Race to Tibet by Sophie Schiller
E-Book, 342 pages
January 14, 2015
Genre: Historical Fiction
Source: Received from publisher for review for France Book Tours
"An intrepid band of explorers headed by Gabriel Bonvalot, France’s greatest explorer, and his partner, Prince Henri d’Orléans, attempt to be the first living Europeans to reach Lhasa. Before they leave Paris, Bonvalot meets Camille Dancourt, the beautiful, strong-willed wife of a French surveyor who disappeared in Tibet, who desperately wishes to join the expedition. When the caravan sets out they face freezing temperatures, violent winds, mountain sickness, hostile Tibetans, duplicitous Chinese Mandarins, and a beguiling Tibetan Buddhist princess with a deadly secret. When the explorers reach Tibet, they discover a land of mystery and intrigue, a land of danger that promises them only one thing: death. On the verge of collapse, Bonvalot realizes they must resort to deadly force if they ever wish to escape Tibet alive."
Race to Tibet is a true adventure story – the characters traverse some of the most dangerous locations of their time (and probably still today). The author makes it clear to the reader just how terrible the circumstances were of their expedition – the cold, the mountain elevation illness, predators, bandits, severe storms, etc. No one seemed to want the travelers to make it to Tibet. It had to be almost an art-form attempting to get there. I know that I would never have survived that expedition if I was a part of it! At times the story becomes bogged down in the monotony of the misery of the cold, mountain sickness, and the question of if they will ever actually make it to Tibet. They could never catch a break and I wanted them to just reach Tibet or not.
One of the strangest elements of the book so far is the seemingly “is he real or isn’t he real” character of Przewalski. Even after having finished the book I still haven’t been able to determine if he is just a very vivid manifestation of Bonvalot’s mind or if he is actually still alive (since he is supposed to be dead at the start of the novel). I don’t know if I am supposed to question Bonvalot’s sanity or if it is some mystery element.
Unlike many historical fiction novels, 98% of the characters in this book are male – there are two female characters, although only one of them do we really get to know well. It is a much needed element, to break up all of that testosterone on this expedition – even though it would have been very odd for a female to be on an expedition of this sort. Camille Dancort helps to make life more difficult for Bonvalot as he now has to keep his eye on a woman as well as leading the expedition. I actually enjoy this male lead, action adventure.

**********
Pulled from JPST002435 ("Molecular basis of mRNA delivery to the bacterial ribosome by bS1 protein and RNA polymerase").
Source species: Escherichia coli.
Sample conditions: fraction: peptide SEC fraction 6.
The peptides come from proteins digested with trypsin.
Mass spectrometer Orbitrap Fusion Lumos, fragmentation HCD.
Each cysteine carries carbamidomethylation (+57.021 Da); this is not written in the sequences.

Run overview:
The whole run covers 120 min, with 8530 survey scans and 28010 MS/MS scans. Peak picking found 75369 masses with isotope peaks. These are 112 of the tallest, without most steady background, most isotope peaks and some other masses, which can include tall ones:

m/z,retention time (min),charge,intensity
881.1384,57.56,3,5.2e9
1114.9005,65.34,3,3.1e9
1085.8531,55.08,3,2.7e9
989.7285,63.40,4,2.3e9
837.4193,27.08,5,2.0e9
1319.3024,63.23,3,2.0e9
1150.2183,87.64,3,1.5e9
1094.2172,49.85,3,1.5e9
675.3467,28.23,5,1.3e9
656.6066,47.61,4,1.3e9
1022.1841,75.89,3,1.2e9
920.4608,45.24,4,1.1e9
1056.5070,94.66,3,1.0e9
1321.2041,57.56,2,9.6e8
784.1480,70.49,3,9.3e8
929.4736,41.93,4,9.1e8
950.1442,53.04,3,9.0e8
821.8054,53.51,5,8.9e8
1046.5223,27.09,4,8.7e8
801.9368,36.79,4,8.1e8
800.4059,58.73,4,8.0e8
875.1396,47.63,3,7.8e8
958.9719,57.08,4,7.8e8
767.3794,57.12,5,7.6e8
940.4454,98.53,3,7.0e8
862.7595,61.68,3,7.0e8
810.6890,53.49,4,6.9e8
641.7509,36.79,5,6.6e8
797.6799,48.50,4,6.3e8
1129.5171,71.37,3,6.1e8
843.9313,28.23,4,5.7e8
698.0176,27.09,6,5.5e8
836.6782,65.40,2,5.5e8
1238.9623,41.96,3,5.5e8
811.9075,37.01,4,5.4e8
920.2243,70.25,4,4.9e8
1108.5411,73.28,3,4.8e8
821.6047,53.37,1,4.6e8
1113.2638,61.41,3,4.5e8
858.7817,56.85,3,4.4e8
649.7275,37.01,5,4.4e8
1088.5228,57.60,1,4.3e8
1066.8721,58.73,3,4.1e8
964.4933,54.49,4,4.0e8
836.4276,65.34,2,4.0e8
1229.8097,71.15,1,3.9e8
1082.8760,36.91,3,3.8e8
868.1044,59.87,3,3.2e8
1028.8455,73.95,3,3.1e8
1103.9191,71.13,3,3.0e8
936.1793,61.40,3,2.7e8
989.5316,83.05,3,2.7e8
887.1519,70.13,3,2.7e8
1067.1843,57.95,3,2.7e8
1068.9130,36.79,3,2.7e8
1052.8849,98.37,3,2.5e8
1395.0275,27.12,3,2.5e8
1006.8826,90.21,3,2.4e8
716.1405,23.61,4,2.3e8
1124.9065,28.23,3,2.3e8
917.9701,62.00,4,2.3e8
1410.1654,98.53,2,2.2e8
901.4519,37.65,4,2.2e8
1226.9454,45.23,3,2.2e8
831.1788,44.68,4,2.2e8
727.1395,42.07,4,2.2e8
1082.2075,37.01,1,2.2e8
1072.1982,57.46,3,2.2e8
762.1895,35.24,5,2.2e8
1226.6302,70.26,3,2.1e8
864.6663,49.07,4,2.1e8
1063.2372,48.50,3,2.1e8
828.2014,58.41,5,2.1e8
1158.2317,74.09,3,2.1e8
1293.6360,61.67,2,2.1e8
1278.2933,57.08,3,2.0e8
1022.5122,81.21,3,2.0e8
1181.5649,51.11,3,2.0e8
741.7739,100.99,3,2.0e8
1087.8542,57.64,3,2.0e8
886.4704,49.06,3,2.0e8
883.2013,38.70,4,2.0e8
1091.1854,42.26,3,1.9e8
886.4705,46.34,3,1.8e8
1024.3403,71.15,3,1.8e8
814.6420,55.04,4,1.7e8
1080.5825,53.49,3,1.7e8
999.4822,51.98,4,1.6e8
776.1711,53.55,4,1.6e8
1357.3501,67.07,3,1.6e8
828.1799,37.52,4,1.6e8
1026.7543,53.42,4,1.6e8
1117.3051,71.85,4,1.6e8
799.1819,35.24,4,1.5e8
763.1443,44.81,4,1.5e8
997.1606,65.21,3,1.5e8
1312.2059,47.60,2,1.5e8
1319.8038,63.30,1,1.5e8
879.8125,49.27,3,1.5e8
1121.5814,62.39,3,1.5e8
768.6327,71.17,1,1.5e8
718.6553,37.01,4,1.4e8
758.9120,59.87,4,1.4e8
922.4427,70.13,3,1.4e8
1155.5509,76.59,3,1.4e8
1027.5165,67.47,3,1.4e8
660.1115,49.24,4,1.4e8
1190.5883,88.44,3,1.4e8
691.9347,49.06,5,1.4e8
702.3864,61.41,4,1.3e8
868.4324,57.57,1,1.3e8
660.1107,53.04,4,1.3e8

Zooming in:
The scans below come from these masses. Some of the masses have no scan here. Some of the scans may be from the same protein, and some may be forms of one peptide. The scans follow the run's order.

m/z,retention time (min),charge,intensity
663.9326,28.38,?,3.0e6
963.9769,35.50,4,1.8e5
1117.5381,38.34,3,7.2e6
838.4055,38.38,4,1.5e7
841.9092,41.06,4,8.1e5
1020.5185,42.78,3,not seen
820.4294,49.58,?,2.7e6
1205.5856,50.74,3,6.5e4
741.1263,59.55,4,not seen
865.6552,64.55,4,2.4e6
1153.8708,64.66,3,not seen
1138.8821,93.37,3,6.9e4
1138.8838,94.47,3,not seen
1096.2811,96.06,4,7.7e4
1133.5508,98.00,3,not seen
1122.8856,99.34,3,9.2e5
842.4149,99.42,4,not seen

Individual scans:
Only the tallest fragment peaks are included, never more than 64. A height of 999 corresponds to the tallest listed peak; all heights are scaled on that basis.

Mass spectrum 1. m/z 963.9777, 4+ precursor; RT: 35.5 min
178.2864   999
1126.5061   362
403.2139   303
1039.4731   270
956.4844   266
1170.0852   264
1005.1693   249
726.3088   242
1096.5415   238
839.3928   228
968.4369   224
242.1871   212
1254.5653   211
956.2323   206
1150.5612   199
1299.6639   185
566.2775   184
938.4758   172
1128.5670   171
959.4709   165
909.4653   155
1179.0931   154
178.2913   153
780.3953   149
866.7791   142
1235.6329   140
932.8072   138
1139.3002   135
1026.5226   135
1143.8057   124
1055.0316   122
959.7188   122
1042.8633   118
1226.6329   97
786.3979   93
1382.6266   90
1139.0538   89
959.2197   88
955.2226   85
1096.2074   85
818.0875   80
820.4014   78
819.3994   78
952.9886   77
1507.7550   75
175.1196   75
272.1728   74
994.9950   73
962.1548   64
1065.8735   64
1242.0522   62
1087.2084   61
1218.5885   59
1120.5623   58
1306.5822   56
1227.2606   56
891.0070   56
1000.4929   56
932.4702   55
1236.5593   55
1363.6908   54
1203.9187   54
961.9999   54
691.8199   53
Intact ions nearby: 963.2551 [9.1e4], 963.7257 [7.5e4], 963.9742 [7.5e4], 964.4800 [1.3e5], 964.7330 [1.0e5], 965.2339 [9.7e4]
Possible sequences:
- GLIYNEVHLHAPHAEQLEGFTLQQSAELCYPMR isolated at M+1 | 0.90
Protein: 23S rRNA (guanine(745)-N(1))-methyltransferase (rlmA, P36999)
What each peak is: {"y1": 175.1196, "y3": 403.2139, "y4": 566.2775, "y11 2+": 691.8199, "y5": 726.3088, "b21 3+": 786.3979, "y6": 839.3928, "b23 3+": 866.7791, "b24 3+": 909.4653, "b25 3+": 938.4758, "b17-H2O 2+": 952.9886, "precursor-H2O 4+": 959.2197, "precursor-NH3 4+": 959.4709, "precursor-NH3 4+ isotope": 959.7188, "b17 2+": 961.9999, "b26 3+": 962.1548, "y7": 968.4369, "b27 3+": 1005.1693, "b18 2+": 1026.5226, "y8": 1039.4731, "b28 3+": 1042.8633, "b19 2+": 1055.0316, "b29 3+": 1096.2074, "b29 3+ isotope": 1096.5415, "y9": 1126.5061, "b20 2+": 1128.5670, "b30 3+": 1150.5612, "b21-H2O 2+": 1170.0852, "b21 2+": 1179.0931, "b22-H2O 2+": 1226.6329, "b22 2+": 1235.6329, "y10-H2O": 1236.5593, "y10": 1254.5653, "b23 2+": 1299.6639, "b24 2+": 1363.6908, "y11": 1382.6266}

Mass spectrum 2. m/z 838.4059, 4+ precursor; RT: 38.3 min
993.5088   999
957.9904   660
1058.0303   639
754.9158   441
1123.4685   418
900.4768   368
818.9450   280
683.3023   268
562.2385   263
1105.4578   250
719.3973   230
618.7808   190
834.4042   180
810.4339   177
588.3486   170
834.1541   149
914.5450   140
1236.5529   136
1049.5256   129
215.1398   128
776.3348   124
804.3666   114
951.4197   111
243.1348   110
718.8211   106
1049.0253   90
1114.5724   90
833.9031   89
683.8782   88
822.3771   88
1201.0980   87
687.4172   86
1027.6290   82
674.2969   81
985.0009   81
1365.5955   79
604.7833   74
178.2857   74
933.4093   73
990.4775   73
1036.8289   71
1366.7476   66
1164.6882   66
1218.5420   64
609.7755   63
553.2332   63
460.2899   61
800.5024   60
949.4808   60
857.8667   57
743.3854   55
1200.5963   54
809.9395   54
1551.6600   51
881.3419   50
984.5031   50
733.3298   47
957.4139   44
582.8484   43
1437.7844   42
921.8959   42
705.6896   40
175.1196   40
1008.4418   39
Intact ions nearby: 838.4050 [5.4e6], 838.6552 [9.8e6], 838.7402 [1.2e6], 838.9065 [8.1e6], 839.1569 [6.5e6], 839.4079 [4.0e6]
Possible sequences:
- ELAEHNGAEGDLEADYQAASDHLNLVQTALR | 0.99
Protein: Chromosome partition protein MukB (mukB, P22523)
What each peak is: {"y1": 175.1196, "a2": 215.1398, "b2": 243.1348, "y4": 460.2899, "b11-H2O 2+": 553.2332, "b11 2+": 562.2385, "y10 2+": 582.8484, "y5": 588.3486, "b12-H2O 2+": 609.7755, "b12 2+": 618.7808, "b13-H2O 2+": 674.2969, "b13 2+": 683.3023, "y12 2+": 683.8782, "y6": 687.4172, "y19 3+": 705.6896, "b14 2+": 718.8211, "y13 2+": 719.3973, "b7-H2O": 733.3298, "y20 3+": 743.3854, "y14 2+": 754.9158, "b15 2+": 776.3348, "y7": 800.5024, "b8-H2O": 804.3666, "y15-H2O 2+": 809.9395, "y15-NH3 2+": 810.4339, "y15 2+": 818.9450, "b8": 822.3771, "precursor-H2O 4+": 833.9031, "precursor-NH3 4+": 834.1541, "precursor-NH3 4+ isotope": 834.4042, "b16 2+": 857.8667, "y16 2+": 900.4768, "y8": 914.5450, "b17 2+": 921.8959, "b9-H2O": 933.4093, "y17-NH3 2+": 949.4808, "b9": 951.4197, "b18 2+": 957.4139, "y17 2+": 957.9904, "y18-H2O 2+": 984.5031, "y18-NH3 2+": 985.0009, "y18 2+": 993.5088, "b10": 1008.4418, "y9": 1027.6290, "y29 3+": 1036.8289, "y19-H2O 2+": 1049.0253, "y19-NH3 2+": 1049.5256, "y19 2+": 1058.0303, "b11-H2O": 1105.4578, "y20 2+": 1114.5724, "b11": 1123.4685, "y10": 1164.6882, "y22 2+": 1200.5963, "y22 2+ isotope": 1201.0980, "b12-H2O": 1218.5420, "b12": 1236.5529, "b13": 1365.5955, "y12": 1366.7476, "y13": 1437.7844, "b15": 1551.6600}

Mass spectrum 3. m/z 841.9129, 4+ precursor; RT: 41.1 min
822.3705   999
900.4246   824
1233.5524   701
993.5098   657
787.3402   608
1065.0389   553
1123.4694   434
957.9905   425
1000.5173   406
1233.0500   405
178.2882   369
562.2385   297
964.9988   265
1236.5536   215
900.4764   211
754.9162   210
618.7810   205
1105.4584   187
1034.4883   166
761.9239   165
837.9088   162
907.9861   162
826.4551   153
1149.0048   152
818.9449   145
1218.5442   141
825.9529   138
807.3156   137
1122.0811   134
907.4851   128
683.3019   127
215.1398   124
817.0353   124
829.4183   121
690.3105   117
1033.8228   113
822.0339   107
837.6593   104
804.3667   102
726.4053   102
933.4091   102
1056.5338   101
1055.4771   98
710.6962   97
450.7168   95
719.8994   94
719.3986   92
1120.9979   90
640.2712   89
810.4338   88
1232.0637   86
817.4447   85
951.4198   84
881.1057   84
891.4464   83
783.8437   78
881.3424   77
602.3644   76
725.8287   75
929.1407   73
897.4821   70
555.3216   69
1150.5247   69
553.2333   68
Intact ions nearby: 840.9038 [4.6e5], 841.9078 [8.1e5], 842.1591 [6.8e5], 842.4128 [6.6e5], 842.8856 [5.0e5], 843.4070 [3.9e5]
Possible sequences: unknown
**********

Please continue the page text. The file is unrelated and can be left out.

For the most part the narrative flowed well. We see the world through the various viewpoints of the explorers mixed throughout in no defined structure. The only point where this did not work well was at one point when we abruptly switch to the viewpoint of a native Tibetan (for the length of a paragraph). This abrupt shift in perspective pulled me out of the narrative. I think it would have been more effective to leave this part out.
Also by Sophie Schiller:
About the Author:
Sophie Schiller was born in Paterson, NJ and grew up in the West Indies. Among other oddities her family tree contains a Nobel prize-winning physicist and a French pop singer. She loves stories that carry the reader back in time to exotic and far-flung locations. She was educated at American University, Washington, DC and lives in Brooklyn, NY. She is currently at work on a new historical thriller set in the Caribbean.
Follow the Tour!
France Book Tours webpage for Race to Tibet
**Please note that these giveaways are tour-wide and the rules are set and giveaway hosted by the tour coordinator**
There are lots of great giveaways up for grabs on this tour. Enter the prizes below by completing the form.
There are 5 books up for grabs. International giveaway - Print/digital for US/Canada residents, Digital for other countries.
Copyright © 2015 by The Maiden’s Court